I've never noticed it before. If it has plagued our garden in previous years I didn't see it -- or I was consumed with different, more urgent concerns. We've been transitioning our system this growing season, resulting in the movement of a lot of dirt and, very likely, weed seeds which could account for the emergence. One of these new sections has been particularly afflicted. I can run the wheel hoe through the walking spaces and between the plants one day, clearing the overgrowth, and by morning the ground is covered again as if I had been absent a week. Blast this low-growing, oddly attractive, curiously prolific succulent."Never be so focused on what you're looking for that you overlook the thing you actually find."-----Ann Patchett
Yesterday an acquaintance who operates a certified organic vegetable farm came over to perform my annual inspection to renew my Certified Naturally Grown designation for garden and chickens. Passing through the garden gate I pointed out this spidery green nemesis, muttered a few profanities by way of description, and asked if he had any idea what it is. His lips curling into a knowing, sympathetic smile, he uttered a single word: "purslane."
I had heard of purslane, and been curious about it, but obviously had no idea what it was. The internet offers plenty of pictures, of course, but scale is difficult for me to assess in such photos, and I'm left never really sure of what I'm looking for. The mystery, however, is now solved. My inspector friend went on to tell me that most other cultures value the plant's culinary and nutritional assets. We, on the other hand, cavalierly label it a weed and hoe it away. Together we plucked some leaves and sampled some of this aspirational supper. "Not bad," I thought as I considered the possibilities.
Later, having chewed a few more leaves, we researched for more understanding. Nature, I am continually learning, abhors bare ground. Bare ground rapidly loses moisture. Bare ground blows away. So it is that Nature finds ways to cover it. Quickly. Enter: purslane. But Nature isn't the plant's only admirer. Purslane, it turns out, is a wonder inside the home as well. Indeed enjoyed around the world, some believe the plant originated in Persia and India. Italians have have included it in their favorite recipes since the 1200's. Sporting higher levels of Omega-3 fatty acids than many fish oils, impressive levels of fiber, vitamin A, vitamin C, B-family vitamins, iron, magnesium, potassium, calcium, copper, anti-oxidents and carotenoids, this pesky yet delicious little weed can reduce "bad" cholesterol, reduce cardiovascular disease, assist in weight loss, prevent certain cancers, boost vision, strengthen the immune system, build strong bones and improve circulation. Where has this stuff been all my life?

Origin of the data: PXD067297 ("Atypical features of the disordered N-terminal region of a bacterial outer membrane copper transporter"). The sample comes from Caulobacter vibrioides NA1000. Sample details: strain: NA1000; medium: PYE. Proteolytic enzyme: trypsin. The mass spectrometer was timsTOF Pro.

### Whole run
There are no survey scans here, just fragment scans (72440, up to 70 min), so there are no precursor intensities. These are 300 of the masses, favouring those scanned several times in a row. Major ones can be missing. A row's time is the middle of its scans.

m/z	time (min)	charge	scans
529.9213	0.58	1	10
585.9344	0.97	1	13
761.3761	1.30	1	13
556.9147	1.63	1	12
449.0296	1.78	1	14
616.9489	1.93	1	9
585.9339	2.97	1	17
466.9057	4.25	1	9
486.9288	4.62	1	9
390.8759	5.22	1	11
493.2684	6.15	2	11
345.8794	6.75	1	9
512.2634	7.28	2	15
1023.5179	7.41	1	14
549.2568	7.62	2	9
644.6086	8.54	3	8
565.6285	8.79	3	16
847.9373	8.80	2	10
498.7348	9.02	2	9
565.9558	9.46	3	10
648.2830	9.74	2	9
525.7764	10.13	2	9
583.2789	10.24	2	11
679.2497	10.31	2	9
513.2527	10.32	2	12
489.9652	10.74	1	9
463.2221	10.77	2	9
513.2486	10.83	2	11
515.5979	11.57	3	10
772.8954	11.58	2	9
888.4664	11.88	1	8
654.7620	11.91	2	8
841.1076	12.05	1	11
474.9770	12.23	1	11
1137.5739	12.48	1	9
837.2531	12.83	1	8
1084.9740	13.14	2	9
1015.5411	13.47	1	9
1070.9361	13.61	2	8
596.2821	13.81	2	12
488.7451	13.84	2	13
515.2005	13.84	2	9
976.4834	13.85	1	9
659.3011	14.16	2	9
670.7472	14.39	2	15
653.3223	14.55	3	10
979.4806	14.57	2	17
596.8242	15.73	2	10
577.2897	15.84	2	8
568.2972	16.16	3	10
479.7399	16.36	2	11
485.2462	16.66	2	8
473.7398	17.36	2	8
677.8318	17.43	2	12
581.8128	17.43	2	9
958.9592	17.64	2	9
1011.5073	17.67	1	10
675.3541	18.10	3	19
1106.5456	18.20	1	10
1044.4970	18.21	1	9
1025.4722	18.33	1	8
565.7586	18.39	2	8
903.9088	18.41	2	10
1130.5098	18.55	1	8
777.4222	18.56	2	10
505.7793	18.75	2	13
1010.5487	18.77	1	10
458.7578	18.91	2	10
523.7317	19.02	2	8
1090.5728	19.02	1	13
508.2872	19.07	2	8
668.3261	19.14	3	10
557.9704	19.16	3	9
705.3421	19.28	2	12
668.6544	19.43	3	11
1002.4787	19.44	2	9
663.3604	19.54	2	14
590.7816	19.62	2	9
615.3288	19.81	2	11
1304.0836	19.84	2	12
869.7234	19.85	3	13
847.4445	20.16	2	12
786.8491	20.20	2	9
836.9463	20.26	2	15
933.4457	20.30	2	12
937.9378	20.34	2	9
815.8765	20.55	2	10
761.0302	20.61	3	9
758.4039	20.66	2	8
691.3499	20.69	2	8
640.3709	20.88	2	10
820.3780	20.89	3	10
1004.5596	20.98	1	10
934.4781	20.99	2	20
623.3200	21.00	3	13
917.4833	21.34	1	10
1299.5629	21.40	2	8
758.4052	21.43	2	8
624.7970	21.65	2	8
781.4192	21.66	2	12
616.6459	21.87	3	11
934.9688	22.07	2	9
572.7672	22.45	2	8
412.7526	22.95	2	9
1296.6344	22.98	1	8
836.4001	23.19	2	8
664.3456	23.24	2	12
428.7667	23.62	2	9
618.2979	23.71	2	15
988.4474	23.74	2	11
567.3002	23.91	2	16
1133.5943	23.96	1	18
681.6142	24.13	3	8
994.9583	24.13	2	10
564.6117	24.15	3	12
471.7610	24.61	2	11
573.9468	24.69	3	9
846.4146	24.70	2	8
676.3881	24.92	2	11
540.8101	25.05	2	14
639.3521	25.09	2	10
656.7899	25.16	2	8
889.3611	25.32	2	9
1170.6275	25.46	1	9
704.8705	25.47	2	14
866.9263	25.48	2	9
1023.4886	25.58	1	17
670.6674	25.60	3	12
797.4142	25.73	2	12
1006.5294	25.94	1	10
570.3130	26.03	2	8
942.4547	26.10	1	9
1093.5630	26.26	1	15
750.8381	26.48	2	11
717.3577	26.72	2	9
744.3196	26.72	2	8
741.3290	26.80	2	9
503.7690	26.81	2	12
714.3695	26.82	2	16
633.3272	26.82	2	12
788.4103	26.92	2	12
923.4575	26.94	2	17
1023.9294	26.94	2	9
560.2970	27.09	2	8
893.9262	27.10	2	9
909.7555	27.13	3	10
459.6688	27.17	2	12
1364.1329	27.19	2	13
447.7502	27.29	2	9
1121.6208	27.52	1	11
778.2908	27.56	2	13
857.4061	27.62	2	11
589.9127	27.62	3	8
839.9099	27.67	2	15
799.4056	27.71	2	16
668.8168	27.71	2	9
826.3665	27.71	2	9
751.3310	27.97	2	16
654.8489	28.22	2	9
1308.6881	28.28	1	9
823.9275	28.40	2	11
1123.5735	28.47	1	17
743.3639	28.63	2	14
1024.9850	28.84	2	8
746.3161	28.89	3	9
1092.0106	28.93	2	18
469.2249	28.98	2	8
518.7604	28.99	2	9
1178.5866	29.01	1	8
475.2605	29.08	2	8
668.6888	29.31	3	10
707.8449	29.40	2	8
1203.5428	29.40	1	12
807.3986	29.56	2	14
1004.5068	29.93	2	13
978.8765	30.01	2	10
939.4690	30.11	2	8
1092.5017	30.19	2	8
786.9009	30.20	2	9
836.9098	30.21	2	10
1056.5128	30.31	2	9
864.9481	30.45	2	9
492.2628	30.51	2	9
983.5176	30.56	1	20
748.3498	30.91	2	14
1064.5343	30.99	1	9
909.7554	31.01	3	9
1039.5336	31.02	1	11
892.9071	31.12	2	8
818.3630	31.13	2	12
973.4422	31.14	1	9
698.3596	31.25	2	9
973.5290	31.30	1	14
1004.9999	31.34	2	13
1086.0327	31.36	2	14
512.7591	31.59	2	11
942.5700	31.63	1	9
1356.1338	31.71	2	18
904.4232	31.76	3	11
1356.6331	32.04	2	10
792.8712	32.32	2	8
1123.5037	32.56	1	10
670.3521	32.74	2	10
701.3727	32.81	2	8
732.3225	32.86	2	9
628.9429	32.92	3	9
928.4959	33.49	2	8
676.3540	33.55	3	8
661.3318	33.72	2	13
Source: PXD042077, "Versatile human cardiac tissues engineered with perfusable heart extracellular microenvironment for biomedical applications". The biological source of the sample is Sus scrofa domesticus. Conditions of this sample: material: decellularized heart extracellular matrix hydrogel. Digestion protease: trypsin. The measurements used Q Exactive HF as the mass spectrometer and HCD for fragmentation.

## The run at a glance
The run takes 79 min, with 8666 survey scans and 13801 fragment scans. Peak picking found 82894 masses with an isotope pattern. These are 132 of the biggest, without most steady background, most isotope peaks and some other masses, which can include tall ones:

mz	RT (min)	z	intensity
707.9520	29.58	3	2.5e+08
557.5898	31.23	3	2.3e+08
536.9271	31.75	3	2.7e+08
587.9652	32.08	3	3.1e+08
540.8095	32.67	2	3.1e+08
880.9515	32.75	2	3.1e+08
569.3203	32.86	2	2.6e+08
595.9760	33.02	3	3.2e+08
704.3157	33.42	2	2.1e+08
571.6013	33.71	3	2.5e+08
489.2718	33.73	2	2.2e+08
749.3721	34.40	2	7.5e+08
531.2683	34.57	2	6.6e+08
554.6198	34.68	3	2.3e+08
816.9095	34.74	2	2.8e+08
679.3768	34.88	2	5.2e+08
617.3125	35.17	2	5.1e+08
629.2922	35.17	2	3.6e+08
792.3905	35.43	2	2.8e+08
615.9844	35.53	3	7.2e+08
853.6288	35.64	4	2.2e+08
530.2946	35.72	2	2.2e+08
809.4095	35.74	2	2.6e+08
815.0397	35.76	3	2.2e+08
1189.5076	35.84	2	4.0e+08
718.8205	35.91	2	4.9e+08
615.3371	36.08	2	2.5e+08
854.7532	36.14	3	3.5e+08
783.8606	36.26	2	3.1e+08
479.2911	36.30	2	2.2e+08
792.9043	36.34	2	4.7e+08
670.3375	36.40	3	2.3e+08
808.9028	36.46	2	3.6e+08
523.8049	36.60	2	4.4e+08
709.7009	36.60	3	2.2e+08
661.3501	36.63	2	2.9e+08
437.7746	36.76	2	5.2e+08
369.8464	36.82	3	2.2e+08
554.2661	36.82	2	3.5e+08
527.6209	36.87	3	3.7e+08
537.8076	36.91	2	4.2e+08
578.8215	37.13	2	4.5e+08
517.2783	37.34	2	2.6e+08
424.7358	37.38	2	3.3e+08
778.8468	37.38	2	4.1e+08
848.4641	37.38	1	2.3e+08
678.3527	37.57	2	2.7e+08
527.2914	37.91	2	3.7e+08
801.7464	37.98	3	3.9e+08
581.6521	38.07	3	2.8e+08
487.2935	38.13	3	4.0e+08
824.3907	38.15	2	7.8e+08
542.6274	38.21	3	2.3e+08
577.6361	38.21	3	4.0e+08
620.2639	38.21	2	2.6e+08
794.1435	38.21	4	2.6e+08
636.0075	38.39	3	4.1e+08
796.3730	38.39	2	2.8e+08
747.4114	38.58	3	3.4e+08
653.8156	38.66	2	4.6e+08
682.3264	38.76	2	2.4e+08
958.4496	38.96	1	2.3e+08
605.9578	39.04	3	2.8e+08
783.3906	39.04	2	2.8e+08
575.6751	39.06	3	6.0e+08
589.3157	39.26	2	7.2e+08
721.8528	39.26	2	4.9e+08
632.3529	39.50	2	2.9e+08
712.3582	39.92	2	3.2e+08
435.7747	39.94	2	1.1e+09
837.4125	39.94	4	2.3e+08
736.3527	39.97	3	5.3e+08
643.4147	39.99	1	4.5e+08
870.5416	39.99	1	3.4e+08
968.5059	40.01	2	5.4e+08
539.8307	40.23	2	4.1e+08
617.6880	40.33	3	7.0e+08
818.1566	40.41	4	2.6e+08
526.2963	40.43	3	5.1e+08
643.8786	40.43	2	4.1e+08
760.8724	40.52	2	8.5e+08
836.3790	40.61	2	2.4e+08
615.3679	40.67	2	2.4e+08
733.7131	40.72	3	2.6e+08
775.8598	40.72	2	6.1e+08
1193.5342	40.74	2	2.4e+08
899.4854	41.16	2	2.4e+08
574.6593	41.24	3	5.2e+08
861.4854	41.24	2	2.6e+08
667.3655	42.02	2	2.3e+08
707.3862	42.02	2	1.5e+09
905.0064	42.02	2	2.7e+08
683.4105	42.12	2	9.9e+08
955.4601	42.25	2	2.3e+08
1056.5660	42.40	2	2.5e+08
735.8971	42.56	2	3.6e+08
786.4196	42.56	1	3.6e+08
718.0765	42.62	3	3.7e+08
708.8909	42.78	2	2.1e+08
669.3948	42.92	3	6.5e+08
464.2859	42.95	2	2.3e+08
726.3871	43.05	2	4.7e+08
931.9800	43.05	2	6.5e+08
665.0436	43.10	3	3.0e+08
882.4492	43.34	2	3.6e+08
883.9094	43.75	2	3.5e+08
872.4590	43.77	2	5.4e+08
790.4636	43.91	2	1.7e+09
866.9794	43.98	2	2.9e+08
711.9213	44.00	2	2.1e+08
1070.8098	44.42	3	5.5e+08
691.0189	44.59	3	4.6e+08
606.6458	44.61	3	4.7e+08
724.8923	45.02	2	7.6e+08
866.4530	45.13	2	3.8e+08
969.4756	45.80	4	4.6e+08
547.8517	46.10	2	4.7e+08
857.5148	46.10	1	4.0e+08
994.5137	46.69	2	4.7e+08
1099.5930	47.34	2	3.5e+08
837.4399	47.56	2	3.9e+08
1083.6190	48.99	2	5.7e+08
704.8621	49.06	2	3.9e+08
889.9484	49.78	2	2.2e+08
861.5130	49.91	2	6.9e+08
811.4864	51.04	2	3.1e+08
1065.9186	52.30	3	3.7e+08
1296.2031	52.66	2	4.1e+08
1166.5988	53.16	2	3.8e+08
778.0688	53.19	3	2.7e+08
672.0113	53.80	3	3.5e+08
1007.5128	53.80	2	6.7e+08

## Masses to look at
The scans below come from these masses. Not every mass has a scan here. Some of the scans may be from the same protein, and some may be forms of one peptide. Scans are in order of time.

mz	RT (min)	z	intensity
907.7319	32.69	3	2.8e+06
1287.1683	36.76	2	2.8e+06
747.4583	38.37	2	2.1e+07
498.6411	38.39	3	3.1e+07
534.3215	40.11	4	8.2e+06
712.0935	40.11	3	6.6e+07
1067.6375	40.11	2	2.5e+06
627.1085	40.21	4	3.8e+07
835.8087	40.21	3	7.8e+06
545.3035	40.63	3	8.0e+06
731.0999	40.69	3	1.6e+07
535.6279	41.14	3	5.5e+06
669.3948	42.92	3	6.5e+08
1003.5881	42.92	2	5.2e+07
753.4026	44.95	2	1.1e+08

In her book, The Wild Wisdom of Weeds, Katrina Blair delivers kitchen recipes for Purslane Sauerkraut, Walnut Purslane Coleslaw, Purslane Peach Pie, Purslane Lime Sorbet and Purslane Gazpacho among others. Hygienically, she walks readers through the steps to Purslane Lemon Elixer, Purslane Shampoo and Purslane Lotion.
I'll have to admit that, while I'm becoming more and more adventurous in the kitchen, I'm skeptical as to how many of those are going to show up in our repertoire. Nonetheless, I'm excited to try something new -- ancient, that is, but new. Happy, as well, to approach my weeding with a kinder, more benevolent view.
It couldn't hurt to approach a few other things in my world with those clearer, more informed eyes as well -- wondering what other "purslanes" might be out there in the neighborhood, in the communities through which I pass, in the various immigrant communities to which we all belong; things and people who look, for all the world, like weeds but could just save our lives.
It's something to chew on.